Great difficulty was experienced in the building of the foundations, especially at the northwest corner of the Senate wing, where the soil was very sandy. At that point, the walls were sunk forty feet below the surface before firm strata could be found. In the fall of 1854, the walls of the House and Senate were up to the ceiling; but they were not covered in with the metallic and glass roofing until 1856. The wings were practically complete in 1861. The east portico of the north wing was finished in November, 1864.

The walls of the beautiful extensions are of white marble from the quarries at Lee, Massachusetts, and are not inharmonious with the walls of the old building, which are of yellowish freestone, painted white. Fifty Corinthian marble columns from quarries at Cockeysville, Maryland, are distributed about the exterior of each new wing and its connecting corridor. The shafts are fluted monoliths, and the capitals and pedestals also are carved of solid slabs of marble. Each column weighs 23 tons, and cost the United States, when in position, $1,550. The first column was erected on the House wing in November, i860 ; the last, which was on the Senate wing, was not raised to its place until 1865. The architraves, entablatures, ornamented pediments, cornices and portico-ceilings are composed of massive blocks of marble, in some instances finely carved. Along the west side of each extension run porticoes 105 feet 8 inches in length, projecting 10 feet 6 inches from the wall. Like porticoes extend along the north end of the north wing and the south end of the south wing; while double porticoes are formed in each inscance to the east. Suitable porte-cocheres beneath the three flights of steps leading to the eastern entrances protect carriage visitors from inclement weather.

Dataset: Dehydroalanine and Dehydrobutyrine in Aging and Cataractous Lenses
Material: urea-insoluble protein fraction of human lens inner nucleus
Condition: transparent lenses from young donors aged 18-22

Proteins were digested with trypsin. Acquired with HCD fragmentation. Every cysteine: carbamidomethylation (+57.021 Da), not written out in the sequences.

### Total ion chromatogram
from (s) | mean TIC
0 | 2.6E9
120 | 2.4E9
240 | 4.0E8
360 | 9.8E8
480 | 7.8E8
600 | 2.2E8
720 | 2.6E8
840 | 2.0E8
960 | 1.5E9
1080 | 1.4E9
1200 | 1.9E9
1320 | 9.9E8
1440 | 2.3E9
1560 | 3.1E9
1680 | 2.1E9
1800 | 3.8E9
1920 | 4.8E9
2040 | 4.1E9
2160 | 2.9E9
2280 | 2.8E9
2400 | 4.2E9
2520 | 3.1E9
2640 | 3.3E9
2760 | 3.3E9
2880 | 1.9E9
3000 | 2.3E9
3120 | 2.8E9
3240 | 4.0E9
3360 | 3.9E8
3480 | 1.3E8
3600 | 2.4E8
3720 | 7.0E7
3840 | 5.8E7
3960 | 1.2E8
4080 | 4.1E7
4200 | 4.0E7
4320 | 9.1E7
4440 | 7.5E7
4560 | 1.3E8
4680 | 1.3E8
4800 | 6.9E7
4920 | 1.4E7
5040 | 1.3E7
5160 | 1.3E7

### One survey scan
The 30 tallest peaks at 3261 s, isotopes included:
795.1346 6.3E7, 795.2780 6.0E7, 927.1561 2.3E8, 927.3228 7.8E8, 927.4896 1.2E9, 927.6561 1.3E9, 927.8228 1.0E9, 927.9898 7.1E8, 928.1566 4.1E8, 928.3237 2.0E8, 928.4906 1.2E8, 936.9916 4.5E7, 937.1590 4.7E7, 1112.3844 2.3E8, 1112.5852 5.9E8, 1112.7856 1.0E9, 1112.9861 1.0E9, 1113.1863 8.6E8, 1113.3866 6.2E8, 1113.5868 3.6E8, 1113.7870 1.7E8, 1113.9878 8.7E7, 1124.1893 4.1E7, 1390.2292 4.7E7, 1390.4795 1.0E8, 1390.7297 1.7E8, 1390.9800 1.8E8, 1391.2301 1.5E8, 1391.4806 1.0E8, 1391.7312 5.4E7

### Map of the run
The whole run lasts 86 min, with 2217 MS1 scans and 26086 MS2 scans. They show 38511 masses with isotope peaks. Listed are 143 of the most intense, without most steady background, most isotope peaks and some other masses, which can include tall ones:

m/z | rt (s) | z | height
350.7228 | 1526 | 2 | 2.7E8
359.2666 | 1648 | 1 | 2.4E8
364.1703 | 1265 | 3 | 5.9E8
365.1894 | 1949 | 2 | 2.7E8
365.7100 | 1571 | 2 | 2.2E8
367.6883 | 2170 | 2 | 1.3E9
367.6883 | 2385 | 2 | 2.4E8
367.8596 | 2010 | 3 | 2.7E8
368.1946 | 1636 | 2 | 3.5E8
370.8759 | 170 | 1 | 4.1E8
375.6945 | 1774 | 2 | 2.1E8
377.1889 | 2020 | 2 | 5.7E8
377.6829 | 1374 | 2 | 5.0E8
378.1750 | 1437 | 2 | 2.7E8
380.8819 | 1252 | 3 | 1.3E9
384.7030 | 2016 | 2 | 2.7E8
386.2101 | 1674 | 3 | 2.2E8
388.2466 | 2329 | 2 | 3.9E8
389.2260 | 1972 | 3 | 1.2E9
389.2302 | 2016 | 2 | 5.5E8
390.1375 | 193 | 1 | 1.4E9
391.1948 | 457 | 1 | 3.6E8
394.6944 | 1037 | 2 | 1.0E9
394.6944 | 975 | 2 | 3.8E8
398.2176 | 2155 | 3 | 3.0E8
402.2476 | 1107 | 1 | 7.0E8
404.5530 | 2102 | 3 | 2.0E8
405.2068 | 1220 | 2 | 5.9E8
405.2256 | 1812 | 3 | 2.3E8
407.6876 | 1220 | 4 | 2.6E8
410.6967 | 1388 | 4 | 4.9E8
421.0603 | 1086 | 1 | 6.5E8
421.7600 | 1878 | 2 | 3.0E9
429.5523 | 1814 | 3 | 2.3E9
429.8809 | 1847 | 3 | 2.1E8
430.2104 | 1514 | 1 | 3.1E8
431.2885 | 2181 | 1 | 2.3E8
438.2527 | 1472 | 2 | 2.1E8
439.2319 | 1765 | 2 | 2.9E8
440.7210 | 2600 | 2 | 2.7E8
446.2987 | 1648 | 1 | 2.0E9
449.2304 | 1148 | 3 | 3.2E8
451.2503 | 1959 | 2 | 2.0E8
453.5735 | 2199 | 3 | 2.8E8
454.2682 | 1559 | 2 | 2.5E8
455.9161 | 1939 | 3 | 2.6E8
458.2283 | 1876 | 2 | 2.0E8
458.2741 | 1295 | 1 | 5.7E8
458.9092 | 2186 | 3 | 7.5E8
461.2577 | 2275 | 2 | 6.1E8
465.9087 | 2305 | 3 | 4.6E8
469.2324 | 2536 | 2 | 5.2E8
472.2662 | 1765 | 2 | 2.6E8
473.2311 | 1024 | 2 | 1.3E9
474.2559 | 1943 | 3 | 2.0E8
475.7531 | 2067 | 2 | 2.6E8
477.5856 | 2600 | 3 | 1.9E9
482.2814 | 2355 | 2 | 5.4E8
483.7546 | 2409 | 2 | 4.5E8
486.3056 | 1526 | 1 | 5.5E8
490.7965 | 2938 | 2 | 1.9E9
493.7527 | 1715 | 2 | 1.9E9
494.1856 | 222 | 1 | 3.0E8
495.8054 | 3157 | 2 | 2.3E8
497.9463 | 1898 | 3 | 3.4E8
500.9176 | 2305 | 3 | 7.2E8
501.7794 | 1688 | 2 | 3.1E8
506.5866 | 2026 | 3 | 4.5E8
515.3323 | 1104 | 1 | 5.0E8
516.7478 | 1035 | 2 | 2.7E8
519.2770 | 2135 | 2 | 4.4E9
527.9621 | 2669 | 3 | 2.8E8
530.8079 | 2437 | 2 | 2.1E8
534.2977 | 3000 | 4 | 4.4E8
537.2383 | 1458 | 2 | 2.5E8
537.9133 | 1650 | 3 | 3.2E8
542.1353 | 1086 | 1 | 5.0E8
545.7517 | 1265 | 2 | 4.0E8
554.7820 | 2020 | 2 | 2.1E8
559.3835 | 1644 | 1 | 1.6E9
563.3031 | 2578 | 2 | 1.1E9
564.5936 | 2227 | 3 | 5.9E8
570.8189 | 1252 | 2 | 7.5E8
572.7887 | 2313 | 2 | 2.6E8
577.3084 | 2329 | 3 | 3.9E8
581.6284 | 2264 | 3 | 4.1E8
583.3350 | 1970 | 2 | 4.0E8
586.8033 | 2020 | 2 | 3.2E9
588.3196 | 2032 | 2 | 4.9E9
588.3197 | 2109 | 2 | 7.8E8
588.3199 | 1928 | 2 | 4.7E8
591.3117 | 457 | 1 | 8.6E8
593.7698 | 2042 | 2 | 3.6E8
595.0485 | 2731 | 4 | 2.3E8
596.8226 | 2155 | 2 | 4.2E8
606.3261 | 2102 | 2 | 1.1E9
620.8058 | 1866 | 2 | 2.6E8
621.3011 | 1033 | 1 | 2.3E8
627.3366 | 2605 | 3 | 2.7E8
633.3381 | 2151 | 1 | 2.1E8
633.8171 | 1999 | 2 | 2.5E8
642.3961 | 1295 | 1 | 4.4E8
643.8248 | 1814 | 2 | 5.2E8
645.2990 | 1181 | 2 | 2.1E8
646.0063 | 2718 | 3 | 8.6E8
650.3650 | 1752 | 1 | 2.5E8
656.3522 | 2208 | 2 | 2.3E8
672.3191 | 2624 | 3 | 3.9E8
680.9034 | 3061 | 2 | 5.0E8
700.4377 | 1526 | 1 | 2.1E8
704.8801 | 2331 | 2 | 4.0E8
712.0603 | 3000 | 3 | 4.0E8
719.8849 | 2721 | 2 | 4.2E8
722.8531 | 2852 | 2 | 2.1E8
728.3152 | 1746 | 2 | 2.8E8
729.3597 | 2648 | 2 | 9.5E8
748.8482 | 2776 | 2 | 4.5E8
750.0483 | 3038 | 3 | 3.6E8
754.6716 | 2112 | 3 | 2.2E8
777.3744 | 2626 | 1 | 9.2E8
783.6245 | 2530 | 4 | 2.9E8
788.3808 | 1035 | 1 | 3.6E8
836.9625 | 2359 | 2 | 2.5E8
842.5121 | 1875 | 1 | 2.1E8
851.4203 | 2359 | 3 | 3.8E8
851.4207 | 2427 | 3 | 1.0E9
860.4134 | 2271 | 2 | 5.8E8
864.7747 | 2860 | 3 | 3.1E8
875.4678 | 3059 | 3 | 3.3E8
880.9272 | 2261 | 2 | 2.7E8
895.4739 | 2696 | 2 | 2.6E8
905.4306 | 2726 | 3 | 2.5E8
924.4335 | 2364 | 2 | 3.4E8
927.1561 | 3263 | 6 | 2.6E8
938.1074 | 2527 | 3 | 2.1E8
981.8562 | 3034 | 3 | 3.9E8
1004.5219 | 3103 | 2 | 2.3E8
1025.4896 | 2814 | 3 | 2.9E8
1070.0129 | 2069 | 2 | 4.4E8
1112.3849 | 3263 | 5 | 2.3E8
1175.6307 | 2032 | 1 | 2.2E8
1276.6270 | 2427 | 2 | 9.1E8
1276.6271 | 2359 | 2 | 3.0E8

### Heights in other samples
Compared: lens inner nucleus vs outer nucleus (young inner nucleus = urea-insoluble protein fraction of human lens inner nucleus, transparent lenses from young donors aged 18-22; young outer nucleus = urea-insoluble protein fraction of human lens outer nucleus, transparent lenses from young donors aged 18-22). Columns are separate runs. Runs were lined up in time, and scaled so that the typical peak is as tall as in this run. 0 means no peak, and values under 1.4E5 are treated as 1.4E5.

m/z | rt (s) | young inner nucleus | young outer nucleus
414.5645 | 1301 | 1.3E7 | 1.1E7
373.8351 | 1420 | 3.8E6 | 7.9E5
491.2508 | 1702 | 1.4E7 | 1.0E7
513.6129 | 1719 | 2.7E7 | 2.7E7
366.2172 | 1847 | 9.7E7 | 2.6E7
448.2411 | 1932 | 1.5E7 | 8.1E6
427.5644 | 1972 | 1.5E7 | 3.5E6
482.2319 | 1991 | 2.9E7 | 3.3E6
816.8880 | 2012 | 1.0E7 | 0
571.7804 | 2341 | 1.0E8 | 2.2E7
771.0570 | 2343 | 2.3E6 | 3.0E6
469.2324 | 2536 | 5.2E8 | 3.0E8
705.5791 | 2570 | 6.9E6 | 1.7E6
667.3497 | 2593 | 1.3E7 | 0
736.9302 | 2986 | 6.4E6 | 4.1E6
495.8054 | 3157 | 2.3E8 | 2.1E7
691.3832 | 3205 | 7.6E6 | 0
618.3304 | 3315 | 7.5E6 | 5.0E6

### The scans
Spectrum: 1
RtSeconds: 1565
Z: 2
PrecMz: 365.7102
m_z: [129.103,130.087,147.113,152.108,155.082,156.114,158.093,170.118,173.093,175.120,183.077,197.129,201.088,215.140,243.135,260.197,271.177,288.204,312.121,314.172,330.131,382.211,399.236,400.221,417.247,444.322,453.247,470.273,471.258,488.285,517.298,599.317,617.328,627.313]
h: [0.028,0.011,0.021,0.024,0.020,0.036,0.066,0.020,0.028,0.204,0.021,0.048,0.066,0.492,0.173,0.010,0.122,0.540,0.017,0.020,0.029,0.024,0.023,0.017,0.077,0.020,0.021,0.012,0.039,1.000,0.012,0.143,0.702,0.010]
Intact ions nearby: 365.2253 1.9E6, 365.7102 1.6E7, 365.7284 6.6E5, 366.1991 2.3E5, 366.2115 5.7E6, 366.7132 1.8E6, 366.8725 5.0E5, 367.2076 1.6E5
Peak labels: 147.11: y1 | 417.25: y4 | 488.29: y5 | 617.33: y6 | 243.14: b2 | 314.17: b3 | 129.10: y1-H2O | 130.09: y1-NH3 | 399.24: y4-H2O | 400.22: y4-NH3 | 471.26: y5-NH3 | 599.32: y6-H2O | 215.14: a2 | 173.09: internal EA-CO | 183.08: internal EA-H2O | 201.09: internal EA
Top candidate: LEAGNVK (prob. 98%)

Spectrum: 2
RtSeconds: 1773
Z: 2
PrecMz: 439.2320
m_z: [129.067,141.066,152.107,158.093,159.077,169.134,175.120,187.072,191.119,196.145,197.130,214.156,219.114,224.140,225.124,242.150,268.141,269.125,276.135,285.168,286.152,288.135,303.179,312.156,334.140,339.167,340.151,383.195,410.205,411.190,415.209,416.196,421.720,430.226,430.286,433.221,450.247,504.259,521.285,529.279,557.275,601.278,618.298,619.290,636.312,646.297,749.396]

The style of architecture of the old Capitol, which, from the first, was of the Corinthian order, has been carefully preserved by Walter. Each marble wing is 142 feet 8 inches in length on the east front, by 238 feet 10 inches in depth, exclusive of porticoes and steps. The greatest depth, including the porticoes and steps, is 348 feet 6 inches. Each wing is connected with the old building by a north and south corridor 44 feet in length by 56 feet 8 inches in width, enriched by Corinthian columns similar to those on the wings themselves. These marble extensions have increased the length of the Capitol to 751 feet 4 inches. It covers an area of 153,112 square feet. The official tabulation gives $8,075,299.04 as the net expenditures by the government upon the extensions.